We were only about 8k from our destination, staying with Charles and Caroline Lamb at Monségur so with fingers crossed we limped to the Lambs. They were having an extension build and the builders (English), on hearing our predicament, helped us drain the fuel tank using their electric pump. We were then able to refill with a can of diesel, enough to get us back to the fuel station to refill. Fortunately, it seemed no permanent damaged had been done.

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Swimming Pool that Charles was building

Swimming Pool that Charles was building

Aranjuez and Haro

Our tour of Anadlusia finished when we arrived in Ronda and we were now heading north towards home. Our first stop was 40k south of Madrid at Aranjuez. We had stayed at the same campsite earlier in the year when I described it as “scruffy”. On this visit it was full of campers and reverberating with the squeals of pleasure from the children in the swimming pool and later in the play park; it seemed a much less dreary place. Unfortunately a thunderstorm hit the area mid afternoon, it rained until the evening and then cleared sufficiently for us to walk into town. Whilst waiting for the weather to clear I read the Emergency Drill on the reverse of our site map:

“Do not open the door from which comes smoke out. Do not loose the calm, don’t scream, don’t run, it can cause collective hysteria and hinder the people evacuation”.

We stopped at Aranda del Douro to pick up some wine, we bought 5 litre boxes of rosé at under €8 a box. We stopped for lunch at a roadside restaurant, €10 for three courses, including bread, water and wine. The food was home cooked, rustic but very tasty (we had venison casserole). We stayed the night at a campsite in Haro (in the Rioja region) and bought boxes of young red wine, 15 litres for €25. By afternoon the sun was out again and it was a warm 28° encouraging us to have a swim in the pool.

Haro - An Evening Drink In The Square

Haro – An Evening Drink In The Square

Ronda

Our campsite was about three miles from Ronda. We travelled into the city by car and found several underground car parks within walking distance of the city centre. We visited the famous bullring and learned that only one bullfighter had been killed there since it was built in 1785 – although many thousand bulls were not so fortunate.

The city was beautifully clean with many restaurants and cafés. It overlooked a deep, rocky chasm and its narrow streets lead down to the bottom of the chasm where there were some Roman baths. The chasm was spanned by several bridges. The New Bridge was constructed in 1850, the other bridges were several hundred years older.

Ronda Bullring

Ronda Bullring

View From Top Of Ronda

View From Top Of Ronda

Ronda

Ronda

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Sierra Ubrique

We arrived in Ronda the following evening, the campsite was next to a hotel so we spent an enjoyable evening eating tapas, drinking wine and watching England being thrashed by Uruguay in the World Cup. The owner of the hotel seemed very sympathetic and brought us a complimentary liqueur when the match was over. The bar was pretty full, including three Guardia Civil.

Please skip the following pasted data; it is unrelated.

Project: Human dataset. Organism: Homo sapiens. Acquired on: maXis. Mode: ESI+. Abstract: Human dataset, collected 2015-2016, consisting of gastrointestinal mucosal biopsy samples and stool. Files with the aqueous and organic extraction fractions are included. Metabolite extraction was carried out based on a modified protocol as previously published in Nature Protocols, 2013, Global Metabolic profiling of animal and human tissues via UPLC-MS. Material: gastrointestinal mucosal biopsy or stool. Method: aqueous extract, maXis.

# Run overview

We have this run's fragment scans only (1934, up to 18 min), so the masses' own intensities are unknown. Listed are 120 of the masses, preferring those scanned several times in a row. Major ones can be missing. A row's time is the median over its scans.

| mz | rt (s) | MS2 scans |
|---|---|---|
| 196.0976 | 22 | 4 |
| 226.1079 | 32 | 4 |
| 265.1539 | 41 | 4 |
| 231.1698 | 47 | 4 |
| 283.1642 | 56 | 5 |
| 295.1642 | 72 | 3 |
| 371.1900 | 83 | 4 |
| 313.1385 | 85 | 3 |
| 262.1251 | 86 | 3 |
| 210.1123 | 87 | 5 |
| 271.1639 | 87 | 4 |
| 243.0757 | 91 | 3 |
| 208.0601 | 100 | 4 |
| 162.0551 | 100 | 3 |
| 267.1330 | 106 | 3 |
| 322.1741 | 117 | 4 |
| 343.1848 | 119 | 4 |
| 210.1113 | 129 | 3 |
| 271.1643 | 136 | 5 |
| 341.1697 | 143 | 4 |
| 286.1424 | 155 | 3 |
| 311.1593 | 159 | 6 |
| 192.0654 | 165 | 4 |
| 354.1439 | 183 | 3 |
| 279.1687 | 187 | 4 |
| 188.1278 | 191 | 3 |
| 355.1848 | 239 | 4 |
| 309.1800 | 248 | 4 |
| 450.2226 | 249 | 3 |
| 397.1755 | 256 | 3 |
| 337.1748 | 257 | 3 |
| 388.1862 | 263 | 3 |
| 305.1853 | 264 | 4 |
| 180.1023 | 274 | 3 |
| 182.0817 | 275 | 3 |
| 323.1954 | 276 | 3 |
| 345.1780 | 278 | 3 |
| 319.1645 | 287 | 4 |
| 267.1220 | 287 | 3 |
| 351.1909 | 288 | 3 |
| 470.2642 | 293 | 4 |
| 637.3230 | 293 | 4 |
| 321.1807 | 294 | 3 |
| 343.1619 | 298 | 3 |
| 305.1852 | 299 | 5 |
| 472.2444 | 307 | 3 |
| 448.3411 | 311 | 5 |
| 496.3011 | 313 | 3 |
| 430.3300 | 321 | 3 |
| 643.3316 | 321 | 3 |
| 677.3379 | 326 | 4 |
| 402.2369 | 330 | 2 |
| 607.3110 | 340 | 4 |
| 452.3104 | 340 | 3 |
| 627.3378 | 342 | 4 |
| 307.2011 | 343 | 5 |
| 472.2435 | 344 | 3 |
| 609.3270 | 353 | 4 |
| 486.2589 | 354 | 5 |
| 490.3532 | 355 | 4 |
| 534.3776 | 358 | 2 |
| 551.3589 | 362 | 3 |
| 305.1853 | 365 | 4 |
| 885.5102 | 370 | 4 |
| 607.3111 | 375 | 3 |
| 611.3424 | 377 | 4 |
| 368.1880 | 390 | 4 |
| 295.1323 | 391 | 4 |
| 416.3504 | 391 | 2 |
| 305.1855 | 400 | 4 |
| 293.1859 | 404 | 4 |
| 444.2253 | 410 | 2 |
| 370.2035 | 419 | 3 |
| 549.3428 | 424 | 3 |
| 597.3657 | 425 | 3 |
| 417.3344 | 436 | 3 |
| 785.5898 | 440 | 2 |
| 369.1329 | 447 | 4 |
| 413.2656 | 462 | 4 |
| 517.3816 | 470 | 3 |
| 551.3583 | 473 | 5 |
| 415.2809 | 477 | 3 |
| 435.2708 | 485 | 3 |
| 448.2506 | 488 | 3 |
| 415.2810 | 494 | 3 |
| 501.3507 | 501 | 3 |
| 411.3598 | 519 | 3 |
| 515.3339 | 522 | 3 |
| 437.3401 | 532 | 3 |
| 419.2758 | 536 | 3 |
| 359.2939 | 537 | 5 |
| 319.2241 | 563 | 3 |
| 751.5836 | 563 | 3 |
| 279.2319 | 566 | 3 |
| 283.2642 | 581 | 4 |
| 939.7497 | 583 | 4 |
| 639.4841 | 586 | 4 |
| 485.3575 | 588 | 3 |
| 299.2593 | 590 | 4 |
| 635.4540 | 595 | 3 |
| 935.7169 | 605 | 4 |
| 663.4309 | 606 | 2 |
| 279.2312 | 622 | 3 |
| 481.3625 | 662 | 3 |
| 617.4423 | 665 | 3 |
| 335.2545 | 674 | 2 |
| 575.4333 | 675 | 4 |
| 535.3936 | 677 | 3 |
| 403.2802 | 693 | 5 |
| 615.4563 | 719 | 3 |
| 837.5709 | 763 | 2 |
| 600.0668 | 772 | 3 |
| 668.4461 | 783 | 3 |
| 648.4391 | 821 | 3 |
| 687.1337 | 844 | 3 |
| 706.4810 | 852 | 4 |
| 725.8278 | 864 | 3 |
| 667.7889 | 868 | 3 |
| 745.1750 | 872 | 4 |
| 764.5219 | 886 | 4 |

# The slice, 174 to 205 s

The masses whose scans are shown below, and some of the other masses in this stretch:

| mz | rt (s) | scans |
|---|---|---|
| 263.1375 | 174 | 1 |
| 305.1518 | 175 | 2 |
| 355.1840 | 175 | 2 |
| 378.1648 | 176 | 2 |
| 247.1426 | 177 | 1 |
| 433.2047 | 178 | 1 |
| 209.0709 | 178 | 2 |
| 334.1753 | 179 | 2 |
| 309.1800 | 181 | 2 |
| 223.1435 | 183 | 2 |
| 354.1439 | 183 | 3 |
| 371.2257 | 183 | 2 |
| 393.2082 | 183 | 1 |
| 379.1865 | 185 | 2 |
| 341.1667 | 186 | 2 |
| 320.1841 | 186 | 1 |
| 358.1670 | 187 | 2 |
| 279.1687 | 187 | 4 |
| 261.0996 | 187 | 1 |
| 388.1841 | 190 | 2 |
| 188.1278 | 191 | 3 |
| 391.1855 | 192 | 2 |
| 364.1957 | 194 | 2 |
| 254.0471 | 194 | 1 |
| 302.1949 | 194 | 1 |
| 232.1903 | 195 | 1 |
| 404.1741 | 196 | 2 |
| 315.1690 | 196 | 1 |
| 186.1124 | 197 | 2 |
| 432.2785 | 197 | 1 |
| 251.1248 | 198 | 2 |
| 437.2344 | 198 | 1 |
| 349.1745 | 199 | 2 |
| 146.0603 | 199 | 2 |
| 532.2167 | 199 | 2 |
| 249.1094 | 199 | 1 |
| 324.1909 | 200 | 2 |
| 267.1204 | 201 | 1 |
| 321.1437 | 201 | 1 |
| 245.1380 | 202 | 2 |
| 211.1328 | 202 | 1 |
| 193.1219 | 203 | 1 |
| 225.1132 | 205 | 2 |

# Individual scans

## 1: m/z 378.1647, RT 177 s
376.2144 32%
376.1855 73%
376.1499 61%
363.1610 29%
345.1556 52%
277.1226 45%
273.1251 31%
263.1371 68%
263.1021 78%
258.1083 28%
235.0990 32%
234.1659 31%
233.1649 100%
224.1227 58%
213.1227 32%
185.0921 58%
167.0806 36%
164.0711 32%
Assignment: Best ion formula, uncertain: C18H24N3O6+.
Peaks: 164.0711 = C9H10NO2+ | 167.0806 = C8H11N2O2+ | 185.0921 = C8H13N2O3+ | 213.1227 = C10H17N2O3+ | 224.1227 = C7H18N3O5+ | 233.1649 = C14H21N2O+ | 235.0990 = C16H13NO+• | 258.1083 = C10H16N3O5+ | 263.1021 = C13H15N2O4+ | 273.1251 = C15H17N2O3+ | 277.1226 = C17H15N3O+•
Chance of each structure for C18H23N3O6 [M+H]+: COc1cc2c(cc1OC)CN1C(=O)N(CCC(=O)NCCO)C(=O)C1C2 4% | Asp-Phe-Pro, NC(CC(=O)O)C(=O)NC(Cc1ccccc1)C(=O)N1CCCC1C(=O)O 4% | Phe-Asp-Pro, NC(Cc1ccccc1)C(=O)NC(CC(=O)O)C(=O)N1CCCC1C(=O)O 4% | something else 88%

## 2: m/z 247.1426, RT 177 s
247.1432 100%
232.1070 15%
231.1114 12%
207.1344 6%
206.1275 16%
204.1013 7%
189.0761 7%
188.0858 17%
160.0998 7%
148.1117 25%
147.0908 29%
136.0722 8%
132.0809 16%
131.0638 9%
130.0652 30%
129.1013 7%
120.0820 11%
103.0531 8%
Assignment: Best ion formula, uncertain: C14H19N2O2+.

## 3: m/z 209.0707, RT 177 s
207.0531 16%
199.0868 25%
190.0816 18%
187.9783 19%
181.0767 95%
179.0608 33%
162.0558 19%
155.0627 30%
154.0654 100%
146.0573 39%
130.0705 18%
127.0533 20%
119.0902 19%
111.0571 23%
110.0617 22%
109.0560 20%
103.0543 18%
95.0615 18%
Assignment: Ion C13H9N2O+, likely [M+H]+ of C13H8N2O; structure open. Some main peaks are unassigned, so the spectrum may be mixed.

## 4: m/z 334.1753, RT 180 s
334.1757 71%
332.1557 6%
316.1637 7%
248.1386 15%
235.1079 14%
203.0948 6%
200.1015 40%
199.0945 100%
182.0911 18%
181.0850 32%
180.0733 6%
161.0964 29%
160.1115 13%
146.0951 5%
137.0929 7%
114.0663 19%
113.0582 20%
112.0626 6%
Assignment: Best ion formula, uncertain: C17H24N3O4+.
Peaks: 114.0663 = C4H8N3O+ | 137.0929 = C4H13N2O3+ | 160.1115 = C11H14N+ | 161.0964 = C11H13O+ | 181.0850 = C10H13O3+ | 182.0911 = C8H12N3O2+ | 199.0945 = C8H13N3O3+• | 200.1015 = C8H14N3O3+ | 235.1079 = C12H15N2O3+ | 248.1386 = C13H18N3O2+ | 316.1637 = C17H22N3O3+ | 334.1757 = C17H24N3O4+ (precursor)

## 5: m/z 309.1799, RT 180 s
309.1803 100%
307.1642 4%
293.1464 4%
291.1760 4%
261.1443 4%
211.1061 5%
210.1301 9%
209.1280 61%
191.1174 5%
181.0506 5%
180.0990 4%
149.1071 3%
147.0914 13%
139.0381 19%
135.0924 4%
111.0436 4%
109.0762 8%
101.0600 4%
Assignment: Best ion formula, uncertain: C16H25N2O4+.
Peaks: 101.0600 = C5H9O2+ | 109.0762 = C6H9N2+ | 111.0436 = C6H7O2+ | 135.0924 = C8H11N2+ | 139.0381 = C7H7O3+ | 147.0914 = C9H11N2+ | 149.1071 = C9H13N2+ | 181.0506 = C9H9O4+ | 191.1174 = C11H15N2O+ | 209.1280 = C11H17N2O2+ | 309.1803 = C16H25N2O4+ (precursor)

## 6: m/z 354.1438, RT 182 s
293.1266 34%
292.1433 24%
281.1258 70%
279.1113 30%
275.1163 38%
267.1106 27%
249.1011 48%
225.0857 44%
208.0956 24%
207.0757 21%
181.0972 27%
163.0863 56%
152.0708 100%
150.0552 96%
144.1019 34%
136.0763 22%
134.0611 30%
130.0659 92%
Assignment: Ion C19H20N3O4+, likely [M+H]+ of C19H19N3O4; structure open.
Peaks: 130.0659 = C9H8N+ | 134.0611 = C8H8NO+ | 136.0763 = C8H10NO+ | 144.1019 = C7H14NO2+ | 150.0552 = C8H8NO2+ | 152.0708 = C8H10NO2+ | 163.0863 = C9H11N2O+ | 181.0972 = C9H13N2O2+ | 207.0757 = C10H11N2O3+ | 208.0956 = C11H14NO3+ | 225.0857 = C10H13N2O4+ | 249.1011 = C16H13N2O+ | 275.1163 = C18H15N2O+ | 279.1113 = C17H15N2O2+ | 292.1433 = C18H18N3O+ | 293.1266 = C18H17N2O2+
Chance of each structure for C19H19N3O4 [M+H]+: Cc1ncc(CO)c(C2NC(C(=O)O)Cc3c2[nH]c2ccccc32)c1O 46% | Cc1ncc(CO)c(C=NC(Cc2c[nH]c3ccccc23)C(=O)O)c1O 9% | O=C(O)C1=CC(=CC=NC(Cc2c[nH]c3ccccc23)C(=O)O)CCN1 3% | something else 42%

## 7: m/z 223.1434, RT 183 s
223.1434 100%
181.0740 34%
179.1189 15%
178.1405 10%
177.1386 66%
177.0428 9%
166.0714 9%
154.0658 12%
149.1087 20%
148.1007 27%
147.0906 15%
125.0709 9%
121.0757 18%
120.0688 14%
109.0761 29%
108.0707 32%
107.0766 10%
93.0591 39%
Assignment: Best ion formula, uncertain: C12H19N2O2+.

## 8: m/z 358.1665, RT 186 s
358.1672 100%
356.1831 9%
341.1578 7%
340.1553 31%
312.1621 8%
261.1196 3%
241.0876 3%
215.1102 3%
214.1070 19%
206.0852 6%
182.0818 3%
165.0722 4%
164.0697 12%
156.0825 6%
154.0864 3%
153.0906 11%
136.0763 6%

During the next two days we did a circular drive into the Sierra Ubrique, stopping at a campsite at Benamahoma in Grazalema National Park. We visited the Pileta Cave, a series of underground caverns and lakes discovered in the early 1900s by a local farmer and found to have been inhabited thousands of years ago. There were prehistoric paintings on the walls, some judged to be 22,000 years old. The caves had not been “modernised”; we were given electric lamps and followed a damp path using the steps cut in the rock by the farmer and holding onto clammy, rusty handrails. Bats lived overhead. We walked slowly through narrow passages from cavern to cavern, admiring the lofty roofs, the clear lake water, the huge stalactites that grow from the roof – 1cm every hundred years. At the end of the tour we had to turn round and retrace our steps back to the narrow entrance. We had been underground almost two hours, it was good to be out in the sunshine again.image

Cave Paintings 22,000 years old

Cave Paintings 22,000 years old


We ate in a restaurant that evening, their speciality was local trout from the nearby trout farm, fed by mountains streams.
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We visited the town of Grazalema which was the centre for leather work and blanket weaving. It was Saturday afternoon and all the cafés were open but the shops were closed. The following morning -Sunday – we visited Zahara when they were celebrating the feast of Corpus Christi. The narrow streets and squares were lined with foliage and flowers, with thick layers of fresh reeds on the ground, creating a fragrant green carpet. The streets were crowded with folk in their Sunday best, mingling with the tourists. There was a service in progress in the church, the interior was hot and humid and packed with worshippers who appeared oblivious to tourists crowding in on them and taking flashy photos of their beautiful altar and chancel.

Corpus Christi Celebrations at Zaharah

Corpus Christi Celebrations at Zaharah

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Corpus Christi at Zahara

Corpus Christi at Zahara